The following program notes are from the program announcement post at Cubanology Biweekly:
About the Author:
Manuel Márquez-Sterling, born in Havana, has lived in the US since 1960. He is Professor Emeritus of History at Plymouth State University. His publications include Historia de la Isla de Cuba (co-authored with his father, Carlos Márquez-Sterling), and Carlos Márquez-Sterling: Memorias de un Estadista.
Before becoming a historian he studied law at the University of Havana in the 50s, where at graduation he received the Ricardo Dolz Arango National Law Award, the top University of Havana law student prize. His law practice in Cuba included serving as Public Defender and arguing a constitutional law case before Cuba’s Supreme Court. As a lawyer in 50s Cuba and the son of the architect of Cuba’s 1940 Constitution, the author addresses the legal and constitutional aspects of the revolutionary period from an expert perspective.
About the Book:
This book unearths a lost world to reveal the undiscovered Cuba during the critical seven years of the Cuban revolution. It brings to light long-buried fragments of history and masterfully pieces them together to lay bare how Castro really came to power. It is a book that could be written only by someone who was there, by an eyewitness with an insider’s view of behind the scenes happenings and intrigues, by someone who knew the now historical figures who fought the battles that ended in the establishment of the Castros’ totalitarian regime.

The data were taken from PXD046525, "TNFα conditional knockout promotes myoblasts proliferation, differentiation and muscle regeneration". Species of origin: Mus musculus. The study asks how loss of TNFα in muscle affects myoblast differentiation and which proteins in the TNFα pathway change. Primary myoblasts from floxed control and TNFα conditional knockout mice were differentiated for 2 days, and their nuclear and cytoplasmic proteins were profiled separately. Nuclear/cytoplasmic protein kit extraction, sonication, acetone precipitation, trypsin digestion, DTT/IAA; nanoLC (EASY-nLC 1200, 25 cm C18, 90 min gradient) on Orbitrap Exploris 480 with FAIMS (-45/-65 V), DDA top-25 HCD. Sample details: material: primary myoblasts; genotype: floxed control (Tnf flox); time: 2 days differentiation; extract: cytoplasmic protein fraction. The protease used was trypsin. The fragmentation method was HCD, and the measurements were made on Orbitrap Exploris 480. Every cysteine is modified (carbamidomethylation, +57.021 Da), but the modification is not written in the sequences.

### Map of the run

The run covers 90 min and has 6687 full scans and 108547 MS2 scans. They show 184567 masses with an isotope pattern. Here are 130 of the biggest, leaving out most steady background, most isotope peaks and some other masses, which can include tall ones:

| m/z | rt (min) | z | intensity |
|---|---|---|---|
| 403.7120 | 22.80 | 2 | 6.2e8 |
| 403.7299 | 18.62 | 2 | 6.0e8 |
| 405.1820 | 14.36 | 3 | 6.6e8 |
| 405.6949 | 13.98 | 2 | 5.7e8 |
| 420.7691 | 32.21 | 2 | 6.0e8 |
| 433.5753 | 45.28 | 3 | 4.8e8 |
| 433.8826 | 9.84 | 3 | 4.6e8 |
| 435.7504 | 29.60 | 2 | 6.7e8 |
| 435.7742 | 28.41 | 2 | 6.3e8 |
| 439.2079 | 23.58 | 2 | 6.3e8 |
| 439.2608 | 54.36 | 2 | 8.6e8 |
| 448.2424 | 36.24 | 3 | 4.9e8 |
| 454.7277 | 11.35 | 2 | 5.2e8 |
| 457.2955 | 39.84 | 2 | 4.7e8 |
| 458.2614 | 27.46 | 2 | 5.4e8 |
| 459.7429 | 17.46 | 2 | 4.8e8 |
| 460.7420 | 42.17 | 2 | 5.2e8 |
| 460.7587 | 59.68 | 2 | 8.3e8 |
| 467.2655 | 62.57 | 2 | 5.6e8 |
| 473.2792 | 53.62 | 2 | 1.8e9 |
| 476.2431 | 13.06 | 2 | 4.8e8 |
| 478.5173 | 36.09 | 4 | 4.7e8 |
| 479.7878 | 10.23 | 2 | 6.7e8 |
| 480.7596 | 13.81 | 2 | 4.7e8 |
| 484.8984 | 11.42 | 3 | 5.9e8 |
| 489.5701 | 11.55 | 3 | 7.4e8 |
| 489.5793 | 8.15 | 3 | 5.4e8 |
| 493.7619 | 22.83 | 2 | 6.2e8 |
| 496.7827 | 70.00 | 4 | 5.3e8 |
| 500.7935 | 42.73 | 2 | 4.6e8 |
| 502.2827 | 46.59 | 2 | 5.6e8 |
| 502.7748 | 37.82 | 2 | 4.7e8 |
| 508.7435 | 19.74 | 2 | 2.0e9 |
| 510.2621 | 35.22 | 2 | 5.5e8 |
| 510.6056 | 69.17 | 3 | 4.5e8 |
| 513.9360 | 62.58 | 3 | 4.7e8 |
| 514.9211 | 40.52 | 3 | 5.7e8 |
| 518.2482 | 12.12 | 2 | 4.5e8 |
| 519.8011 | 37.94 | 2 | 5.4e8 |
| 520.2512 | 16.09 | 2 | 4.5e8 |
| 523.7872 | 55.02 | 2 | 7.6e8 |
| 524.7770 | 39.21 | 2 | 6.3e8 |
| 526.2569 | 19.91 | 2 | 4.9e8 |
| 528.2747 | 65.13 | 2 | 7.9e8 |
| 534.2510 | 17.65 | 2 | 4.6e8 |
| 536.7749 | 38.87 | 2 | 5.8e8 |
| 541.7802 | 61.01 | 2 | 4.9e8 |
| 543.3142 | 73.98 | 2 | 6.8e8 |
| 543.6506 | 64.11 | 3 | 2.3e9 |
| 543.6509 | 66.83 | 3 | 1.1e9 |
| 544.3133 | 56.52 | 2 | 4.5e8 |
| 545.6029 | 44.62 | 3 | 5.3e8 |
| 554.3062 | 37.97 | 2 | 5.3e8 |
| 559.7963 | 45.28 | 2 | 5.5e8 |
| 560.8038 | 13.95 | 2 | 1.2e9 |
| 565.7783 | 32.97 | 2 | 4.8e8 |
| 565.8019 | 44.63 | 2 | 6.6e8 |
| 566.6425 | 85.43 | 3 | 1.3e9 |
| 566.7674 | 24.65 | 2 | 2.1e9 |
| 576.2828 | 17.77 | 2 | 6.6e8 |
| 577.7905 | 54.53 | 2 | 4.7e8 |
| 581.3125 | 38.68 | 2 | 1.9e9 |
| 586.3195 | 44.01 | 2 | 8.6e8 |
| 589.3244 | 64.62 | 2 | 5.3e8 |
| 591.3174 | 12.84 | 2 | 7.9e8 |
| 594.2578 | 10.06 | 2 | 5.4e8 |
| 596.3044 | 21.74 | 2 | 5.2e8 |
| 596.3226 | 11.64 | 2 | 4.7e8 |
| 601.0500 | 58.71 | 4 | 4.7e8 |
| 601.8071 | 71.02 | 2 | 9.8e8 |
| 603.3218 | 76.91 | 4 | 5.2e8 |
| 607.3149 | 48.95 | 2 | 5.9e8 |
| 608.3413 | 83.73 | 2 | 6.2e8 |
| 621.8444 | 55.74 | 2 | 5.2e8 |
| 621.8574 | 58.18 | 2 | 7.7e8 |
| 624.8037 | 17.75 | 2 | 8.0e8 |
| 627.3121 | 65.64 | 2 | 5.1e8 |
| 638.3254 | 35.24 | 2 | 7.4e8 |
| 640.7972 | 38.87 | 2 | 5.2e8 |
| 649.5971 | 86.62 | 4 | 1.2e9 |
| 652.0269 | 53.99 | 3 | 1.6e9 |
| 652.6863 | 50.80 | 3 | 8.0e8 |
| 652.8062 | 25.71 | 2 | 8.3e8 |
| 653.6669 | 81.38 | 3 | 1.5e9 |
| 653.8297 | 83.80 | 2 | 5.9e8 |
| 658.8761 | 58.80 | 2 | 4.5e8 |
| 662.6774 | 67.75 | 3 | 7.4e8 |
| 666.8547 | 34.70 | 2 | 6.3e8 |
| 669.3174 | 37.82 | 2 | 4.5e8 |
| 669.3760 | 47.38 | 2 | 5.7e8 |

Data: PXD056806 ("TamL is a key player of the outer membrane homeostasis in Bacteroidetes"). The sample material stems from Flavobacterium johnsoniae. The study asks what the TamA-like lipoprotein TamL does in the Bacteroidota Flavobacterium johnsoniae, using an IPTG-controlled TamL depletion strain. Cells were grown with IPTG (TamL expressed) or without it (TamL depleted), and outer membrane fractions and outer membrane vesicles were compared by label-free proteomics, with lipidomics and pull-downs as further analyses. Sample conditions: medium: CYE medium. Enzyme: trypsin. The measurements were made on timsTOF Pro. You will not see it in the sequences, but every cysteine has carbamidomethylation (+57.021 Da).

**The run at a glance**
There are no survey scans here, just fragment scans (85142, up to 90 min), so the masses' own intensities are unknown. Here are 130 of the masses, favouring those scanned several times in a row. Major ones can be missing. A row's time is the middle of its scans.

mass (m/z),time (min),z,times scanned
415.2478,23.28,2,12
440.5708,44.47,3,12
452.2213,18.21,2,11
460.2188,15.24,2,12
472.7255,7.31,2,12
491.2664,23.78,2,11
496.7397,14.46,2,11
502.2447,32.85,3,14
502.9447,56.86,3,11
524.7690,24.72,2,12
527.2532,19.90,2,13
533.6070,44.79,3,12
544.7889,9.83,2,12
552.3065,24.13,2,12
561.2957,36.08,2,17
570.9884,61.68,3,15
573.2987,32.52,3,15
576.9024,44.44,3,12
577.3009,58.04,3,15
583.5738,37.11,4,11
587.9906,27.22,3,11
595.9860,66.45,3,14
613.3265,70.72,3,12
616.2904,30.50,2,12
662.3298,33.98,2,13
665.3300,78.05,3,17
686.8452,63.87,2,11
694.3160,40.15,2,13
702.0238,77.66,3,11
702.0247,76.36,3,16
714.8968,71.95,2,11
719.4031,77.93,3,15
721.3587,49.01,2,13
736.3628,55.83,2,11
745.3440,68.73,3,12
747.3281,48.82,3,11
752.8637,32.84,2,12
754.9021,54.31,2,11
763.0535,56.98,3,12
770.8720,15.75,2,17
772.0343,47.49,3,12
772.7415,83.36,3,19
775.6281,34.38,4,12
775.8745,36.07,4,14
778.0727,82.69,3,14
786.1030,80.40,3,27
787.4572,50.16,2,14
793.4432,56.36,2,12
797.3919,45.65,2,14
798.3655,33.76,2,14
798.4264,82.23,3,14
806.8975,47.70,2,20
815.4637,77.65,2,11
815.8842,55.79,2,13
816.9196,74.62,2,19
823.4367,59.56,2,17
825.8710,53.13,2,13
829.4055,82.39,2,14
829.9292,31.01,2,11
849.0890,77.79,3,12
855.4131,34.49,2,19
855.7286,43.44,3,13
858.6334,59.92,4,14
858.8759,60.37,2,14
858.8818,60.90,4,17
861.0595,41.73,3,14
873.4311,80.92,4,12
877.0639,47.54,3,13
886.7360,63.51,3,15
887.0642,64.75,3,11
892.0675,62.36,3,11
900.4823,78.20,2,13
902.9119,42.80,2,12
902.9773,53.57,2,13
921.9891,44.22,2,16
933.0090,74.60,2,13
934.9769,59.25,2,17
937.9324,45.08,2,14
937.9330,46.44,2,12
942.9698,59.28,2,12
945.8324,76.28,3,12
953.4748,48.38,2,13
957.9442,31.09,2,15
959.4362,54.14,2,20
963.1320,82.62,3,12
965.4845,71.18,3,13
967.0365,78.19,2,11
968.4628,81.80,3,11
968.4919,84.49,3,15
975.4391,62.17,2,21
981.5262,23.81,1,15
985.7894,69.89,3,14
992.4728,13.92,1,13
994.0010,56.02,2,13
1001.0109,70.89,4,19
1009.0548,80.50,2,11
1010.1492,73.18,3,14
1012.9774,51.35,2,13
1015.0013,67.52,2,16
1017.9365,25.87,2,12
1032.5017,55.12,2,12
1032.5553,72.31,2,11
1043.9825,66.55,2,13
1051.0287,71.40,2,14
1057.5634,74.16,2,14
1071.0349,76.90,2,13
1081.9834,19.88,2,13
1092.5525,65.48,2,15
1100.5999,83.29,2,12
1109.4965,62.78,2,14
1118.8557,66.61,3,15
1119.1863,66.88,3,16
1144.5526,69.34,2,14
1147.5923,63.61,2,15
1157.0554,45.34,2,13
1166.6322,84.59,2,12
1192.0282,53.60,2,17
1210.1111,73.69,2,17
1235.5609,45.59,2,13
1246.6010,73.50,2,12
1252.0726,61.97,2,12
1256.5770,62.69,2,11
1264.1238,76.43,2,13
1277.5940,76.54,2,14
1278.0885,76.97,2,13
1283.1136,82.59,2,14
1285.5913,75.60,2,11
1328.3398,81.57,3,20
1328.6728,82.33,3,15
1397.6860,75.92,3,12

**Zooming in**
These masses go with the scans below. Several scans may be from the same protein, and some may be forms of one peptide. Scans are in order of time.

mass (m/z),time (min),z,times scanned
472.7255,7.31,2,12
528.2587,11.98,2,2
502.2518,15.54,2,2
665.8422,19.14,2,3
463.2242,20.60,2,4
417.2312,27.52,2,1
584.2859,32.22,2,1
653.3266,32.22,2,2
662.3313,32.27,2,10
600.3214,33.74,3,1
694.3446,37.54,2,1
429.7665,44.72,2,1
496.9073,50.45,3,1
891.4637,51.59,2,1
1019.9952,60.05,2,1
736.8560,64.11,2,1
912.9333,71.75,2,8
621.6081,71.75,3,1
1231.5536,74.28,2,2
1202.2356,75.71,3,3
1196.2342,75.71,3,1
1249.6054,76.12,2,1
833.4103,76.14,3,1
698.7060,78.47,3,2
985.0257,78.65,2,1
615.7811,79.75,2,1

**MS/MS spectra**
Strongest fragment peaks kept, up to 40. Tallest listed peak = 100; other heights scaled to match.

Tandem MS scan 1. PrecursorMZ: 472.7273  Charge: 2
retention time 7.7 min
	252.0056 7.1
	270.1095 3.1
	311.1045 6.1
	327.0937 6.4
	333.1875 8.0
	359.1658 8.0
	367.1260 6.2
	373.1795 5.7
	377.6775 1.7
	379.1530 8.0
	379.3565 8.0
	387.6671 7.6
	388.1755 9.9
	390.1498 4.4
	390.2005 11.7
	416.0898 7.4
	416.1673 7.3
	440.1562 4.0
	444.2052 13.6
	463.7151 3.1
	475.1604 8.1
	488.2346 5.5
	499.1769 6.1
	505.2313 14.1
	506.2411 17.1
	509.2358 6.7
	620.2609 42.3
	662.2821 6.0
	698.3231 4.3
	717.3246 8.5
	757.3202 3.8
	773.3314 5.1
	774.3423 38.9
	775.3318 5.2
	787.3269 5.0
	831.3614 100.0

The book gives the reader a revealing look at the Cuba of the 50s, that shatters many widely-held misconceptions, including myths about Castro and his revolution assiduously crafted by Castro and his sympathizers over the last fifty years.
As this book reveals, the problems that plagued Cuba over 1952-1958 were political, not socio-economic. These problems were solvable by political means, and would have been but for Castro. It is commonly but mistakenly believed that in 1950s Cuba there were only two political forces: Batista and Castro. But as this book details, in reality there were three: Batista and his supporters, a revolutionary opposition advocating violently overthrowing Batista (of which Castro’s movement was a part), and an Electoralist/Constitutionalist opposition advocating solutions using ballots rather than bullets. The Electoralists represented the vast majority of Cubans who wanted to resolve the political crisis in a way that preserved Cuba’s 1940 Constitution and its democratic freedoms.
The author’s father, Carlos Márquez-Sterling, a prominent leader of the Electoralist/Constitutionalist opposition, was a presidential candidate in 1958 (
The struggle leading to the Old Republic’s collapse and Castro’s rise was mirrored in the struggle between Carlos Márquez-Sterling and Fidel Castro in establishing a government to replace Batista’s. Márquez-Sterling fighting for elections, Castro opposing them. The 1958 Cuban presidential elections drew an astonishingly large turnout—despite extreme violence including Castro’s threat to gun down anyone who went to the polls to vote. Márquez-Sterling received a decisive majority of votes cast, but to the surprise of leading political analysts of the day, the Batista government abetted electoral fraud and declared his chosen candidate the winner and new President. Márquez -Sterling’s margin of victory was large enough that the electoral fraud was obvious to everyone. This became the precipitating event to Batista’s departure. The US informed Batista that it would not accept the fraudulent electoral result and pressured him to leave Cuba- ushering in Castro’s regime.
Cuba 1952-1959 on 'Speak Your Mind'